It may now be seen that there has been illustrated and described a gas lock suitable for use with a hypodermic unit which insures the integrity of the gases contained within the unit; which is relatively inexpensive; and which reduces the hazards to medical personnel handling the unit.
It will be understood that the foregoing description of the preferred embodiments of the present invention are for purposes of illustration only, and that the various structural and operational features as herein disclosed are susceptible to a number of modifications and changes, none of which entails any departure from the spirit and scope of the present invention as defined in the hereto appended claims.
|Cited Patent||Filing date||Publication date||Applicant||Title|
|US2400722 *||Jul 10, 1944||May 21, 1946||Swan Harry L||Hypodermic needle case|
|US2862496 *||Dec 9, 1954||Dec 2, 1958||Mead Johnson & Co||Paste dispenser|
|US2940448 *||Apr 29, 1957||Jun 14, 1960||Jr Norman B Furlong||Disposable blood-gas analyzer|
|US3162195 *||Jan 2, 1962||Dec 22, 1964||Peter Dick||Vacuated body fluid collection vial|
|US3882866 *||Jul 20, 1973||May 13, 1975||Zackheim Eli A||Enema syringe|
|Citing Patent||Filing date||Publication date||Applicant||Title|
|US4237883 *||Apr 2, 1979||Dec 9, 1980||American Hospital Supply Corporation||Needle package and method of treating syringe|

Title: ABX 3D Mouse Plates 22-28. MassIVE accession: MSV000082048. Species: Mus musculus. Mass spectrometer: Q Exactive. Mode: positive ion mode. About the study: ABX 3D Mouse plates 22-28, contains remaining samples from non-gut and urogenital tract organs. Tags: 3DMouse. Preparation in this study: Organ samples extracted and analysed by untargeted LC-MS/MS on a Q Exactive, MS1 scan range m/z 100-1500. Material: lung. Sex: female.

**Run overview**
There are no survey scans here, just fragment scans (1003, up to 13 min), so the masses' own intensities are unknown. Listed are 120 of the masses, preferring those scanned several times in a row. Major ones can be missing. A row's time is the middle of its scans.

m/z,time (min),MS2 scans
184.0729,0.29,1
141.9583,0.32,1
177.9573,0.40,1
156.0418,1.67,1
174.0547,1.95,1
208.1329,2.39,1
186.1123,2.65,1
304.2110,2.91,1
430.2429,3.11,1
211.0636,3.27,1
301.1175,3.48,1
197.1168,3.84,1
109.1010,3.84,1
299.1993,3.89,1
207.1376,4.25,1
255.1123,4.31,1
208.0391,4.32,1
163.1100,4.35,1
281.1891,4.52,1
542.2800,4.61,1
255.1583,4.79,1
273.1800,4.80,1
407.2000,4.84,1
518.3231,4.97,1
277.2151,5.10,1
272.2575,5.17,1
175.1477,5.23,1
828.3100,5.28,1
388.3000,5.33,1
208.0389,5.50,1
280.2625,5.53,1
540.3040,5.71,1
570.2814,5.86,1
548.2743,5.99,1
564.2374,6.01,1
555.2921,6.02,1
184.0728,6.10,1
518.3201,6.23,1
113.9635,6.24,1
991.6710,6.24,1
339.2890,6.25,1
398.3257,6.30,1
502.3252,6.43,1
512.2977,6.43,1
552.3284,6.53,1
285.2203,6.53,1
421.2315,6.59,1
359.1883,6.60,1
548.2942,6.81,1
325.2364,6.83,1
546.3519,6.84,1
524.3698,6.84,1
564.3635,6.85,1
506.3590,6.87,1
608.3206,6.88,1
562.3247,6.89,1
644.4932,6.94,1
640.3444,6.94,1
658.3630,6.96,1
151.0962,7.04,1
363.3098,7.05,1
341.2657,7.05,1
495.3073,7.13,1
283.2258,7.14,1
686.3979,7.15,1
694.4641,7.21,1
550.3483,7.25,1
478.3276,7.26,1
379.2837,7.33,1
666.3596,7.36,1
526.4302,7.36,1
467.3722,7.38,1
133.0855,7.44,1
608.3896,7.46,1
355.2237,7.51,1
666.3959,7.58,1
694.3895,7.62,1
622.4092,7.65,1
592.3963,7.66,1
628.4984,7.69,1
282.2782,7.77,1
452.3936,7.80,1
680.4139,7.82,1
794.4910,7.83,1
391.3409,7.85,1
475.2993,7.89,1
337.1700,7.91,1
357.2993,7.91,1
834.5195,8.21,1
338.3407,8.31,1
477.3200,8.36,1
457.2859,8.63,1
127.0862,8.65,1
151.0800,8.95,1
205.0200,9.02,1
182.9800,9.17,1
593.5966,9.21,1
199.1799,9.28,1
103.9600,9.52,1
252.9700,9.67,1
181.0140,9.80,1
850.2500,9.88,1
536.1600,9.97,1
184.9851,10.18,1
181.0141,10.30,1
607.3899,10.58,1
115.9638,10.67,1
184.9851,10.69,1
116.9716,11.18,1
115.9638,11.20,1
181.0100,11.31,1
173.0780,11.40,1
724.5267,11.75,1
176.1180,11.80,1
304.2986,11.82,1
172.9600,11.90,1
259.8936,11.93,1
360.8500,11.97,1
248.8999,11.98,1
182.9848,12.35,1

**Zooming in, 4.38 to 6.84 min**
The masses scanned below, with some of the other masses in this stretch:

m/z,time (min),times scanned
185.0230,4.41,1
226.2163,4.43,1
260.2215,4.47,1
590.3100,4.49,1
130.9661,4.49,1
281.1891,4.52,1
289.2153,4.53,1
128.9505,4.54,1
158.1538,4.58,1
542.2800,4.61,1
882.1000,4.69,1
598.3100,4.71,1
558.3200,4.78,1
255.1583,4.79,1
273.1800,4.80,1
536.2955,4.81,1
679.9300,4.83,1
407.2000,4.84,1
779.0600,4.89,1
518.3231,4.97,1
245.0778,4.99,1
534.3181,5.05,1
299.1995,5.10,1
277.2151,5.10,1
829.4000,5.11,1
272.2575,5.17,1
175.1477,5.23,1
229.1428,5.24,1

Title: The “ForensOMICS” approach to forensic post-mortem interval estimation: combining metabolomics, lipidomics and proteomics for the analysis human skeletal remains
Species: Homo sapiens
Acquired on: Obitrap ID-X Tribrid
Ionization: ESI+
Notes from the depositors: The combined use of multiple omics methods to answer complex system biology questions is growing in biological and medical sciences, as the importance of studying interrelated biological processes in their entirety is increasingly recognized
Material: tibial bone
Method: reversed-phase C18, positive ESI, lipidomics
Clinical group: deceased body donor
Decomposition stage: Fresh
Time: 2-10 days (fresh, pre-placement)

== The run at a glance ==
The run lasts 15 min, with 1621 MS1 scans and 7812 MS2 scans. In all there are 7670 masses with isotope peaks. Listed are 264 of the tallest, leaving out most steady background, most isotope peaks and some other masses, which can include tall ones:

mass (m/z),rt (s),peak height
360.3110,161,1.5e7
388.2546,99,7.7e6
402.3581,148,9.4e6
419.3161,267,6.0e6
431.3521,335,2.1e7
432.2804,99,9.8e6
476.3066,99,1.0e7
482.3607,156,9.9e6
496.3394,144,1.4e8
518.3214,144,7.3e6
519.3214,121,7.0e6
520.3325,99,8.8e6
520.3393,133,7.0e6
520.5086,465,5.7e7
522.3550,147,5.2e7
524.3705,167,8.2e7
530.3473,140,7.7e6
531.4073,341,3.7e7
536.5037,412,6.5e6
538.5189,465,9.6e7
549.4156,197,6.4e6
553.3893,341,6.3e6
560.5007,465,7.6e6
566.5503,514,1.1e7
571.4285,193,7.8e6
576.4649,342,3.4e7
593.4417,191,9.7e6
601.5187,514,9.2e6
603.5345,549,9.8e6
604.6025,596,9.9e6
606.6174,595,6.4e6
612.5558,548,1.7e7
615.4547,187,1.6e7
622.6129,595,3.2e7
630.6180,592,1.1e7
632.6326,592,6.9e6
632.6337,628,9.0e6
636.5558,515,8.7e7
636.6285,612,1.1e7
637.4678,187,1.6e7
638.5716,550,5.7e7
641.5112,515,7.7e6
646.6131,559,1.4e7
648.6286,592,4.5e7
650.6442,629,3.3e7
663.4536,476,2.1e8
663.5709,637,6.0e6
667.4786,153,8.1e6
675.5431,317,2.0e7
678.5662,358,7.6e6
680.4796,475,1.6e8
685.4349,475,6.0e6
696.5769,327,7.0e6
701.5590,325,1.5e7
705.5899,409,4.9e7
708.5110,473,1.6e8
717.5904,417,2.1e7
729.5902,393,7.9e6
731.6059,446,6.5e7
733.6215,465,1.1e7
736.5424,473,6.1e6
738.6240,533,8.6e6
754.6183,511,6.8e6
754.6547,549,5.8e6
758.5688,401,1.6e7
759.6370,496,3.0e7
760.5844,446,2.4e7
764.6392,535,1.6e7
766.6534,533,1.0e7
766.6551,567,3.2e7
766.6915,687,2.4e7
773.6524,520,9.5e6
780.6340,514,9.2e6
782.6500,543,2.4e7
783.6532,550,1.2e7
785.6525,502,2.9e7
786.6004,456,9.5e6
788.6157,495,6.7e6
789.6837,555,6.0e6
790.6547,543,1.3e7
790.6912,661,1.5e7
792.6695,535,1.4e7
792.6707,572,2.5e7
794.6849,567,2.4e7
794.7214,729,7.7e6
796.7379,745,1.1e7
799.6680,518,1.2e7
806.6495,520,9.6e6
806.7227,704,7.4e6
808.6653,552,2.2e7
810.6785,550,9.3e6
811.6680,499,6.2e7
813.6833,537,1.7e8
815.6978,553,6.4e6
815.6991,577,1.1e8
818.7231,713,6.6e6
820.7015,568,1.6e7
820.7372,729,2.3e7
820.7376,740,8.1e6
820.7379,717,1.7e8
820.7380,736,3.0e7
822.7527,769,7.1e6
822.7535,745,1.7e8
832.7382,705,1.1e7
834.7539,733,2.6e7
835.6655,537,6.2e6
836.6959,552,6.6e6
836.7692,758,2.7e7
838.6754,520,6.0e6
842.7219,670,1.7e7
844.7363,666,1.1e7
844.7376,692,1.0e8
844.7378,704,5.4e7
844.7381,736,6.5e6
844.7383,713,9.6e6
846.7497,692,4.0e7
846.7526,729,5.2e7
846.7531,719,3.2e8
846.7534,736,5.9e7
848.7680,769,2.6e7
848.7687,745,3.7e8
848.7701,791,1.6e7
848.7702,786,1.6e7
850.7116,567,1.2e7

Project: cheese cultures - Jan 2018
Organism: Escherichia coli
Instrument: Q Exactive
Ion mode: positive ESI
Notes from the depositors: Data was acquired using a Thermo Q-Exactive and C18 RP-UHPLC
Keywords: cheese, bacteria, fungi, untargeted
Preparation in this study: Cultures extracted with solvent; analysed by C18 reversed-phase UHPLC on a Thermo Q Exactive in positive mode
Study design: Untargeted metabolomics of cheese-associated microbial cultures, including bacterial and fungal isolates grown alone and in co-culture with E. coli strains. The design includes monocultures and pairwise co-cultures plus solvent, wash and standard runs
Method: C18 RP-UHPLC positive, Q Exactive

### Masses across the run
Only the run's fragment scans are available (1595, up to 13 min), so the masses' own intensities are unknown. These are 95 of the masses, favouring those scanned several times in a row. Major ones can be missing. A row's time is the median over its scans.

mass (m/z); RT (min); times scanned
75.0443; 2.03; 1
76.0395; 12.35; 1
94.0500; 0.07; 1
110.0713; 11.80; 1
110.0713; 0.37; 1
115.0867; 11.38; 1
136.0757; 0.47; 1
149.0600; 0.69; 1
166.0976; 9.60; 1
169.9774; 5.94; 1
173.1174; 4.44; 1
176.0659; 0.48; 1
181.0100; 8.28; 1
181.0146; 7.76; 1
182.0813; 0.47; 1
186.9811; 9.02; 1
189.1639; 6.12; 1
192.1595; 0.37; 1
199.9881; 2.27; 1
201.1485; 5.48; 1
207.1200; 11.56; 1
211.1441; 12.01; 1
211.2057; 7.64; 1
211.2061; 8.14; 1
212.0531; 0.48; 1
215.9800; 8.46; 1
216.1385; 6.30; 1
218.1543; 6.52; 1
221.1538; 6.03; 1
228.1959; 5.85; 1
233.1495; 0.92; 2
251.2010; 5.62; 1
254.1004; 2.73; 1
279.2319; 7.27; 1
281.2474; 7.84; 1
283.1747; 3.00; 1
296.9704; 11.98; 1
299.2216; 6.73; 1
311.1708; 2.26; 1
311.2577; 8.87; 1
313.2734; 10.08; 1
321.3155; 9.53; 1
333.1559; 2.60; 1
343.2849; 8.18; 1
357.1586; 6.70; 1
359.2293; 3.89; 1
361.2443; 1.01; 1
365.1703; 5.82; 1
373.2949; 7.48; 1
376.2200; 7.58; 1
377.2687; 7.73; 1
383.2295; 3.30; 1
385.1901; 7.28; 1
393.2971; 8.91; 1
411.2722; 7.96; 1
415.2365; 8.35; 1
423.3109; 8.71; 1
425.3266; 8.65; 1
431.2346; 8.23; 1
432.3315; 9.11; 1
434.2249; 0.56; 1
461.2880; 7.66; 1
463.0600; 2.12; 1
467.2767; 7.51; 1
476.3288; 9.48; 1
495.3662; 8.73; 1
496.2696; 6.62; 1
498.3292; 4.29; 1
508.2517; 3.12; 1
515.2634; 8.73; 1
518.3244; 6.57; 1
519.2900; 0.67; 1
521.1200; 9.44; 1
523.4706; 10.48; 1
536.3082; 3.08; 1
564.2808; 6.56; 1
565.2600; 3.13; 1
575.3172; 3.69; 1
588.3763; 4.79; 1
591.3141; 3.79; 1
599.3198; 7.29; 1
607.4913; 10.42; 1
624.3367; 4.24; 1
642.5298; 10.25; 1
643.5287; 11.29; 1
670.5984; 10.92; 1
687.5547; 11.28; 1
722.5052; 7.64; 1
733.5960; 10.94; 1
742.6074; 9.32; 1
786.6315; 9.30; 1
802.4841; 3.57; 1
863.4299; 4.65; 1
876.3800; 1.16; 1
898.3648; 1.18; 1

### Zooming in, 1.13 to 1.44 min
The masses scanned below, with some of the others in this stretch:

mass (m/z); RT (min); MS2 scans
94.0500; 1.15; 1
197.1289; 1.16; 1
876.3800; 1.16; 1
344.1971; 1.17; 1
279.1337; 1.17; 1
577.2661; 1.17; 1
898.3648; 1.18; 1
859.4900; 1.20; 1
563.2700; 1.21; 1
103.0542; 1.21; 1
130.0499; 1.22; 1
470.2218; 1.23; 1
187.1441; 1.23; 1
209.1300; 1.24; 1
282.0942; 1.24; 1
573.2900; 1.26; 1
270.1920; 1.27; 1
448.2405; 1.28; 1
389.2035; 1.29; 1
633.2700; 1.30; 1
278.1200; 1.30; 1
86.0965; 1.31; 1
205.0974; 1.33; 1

|US4248246 *||Jul 5, 1979||Feb 3, 1981||Terumo Corporation||Sampling needle protector|
|US4551138 *||Mar 20, 1985||Nov 5, 1985||Terumo Kabushiki Kaisha||Cannula device and medical bag having the same|
|US4597758 *||Sep 21, 1982||Jul 1, 1986||Baxter Travenol Laboratories, Inc.||Sealing closure for a Luer fitting in open communication with a pressurized liquid supply|
|US4775376 *||Jul 9, 1986||Oct 4, 1988||Erbamont, Inc.||Method and apparatus for catching fluids purged from a syringe|
|U.S. Classification||600/578, 604/199, 604/263, 604/192|
|Cooperative Classification||A61B5/150732, A61B5/1405, A61B5/150587, A61B5/153, A61B5/150351, A61B5/150259, A61B5/150244, A61B5/150389, A61B5/150519, A61B5/15003, A61B5/150236|
|European Classification||A61B5/15B8J, A61B5/15B18B10D, A61B5/15B12, A61B5/15B20, A61B5/15B18D6B, A61B5/15B18B2, A61B5/153, A61B5/15B8H, A61B5/15B2D, A61B5/14B|
|Aug 6, 1986||AS||Assignment|
Owner name: TERUMO CORPORATION, 44-1, 2 CHOME, HATAGAYA, SHIBU
Free format text: ASSIGNMENT OF ASSIGNORS INTEREST.;ASSIGNOR:ALRAZI, JAMIL A.R.;REEL/FRAME:004586/0942
Effective date: 19860725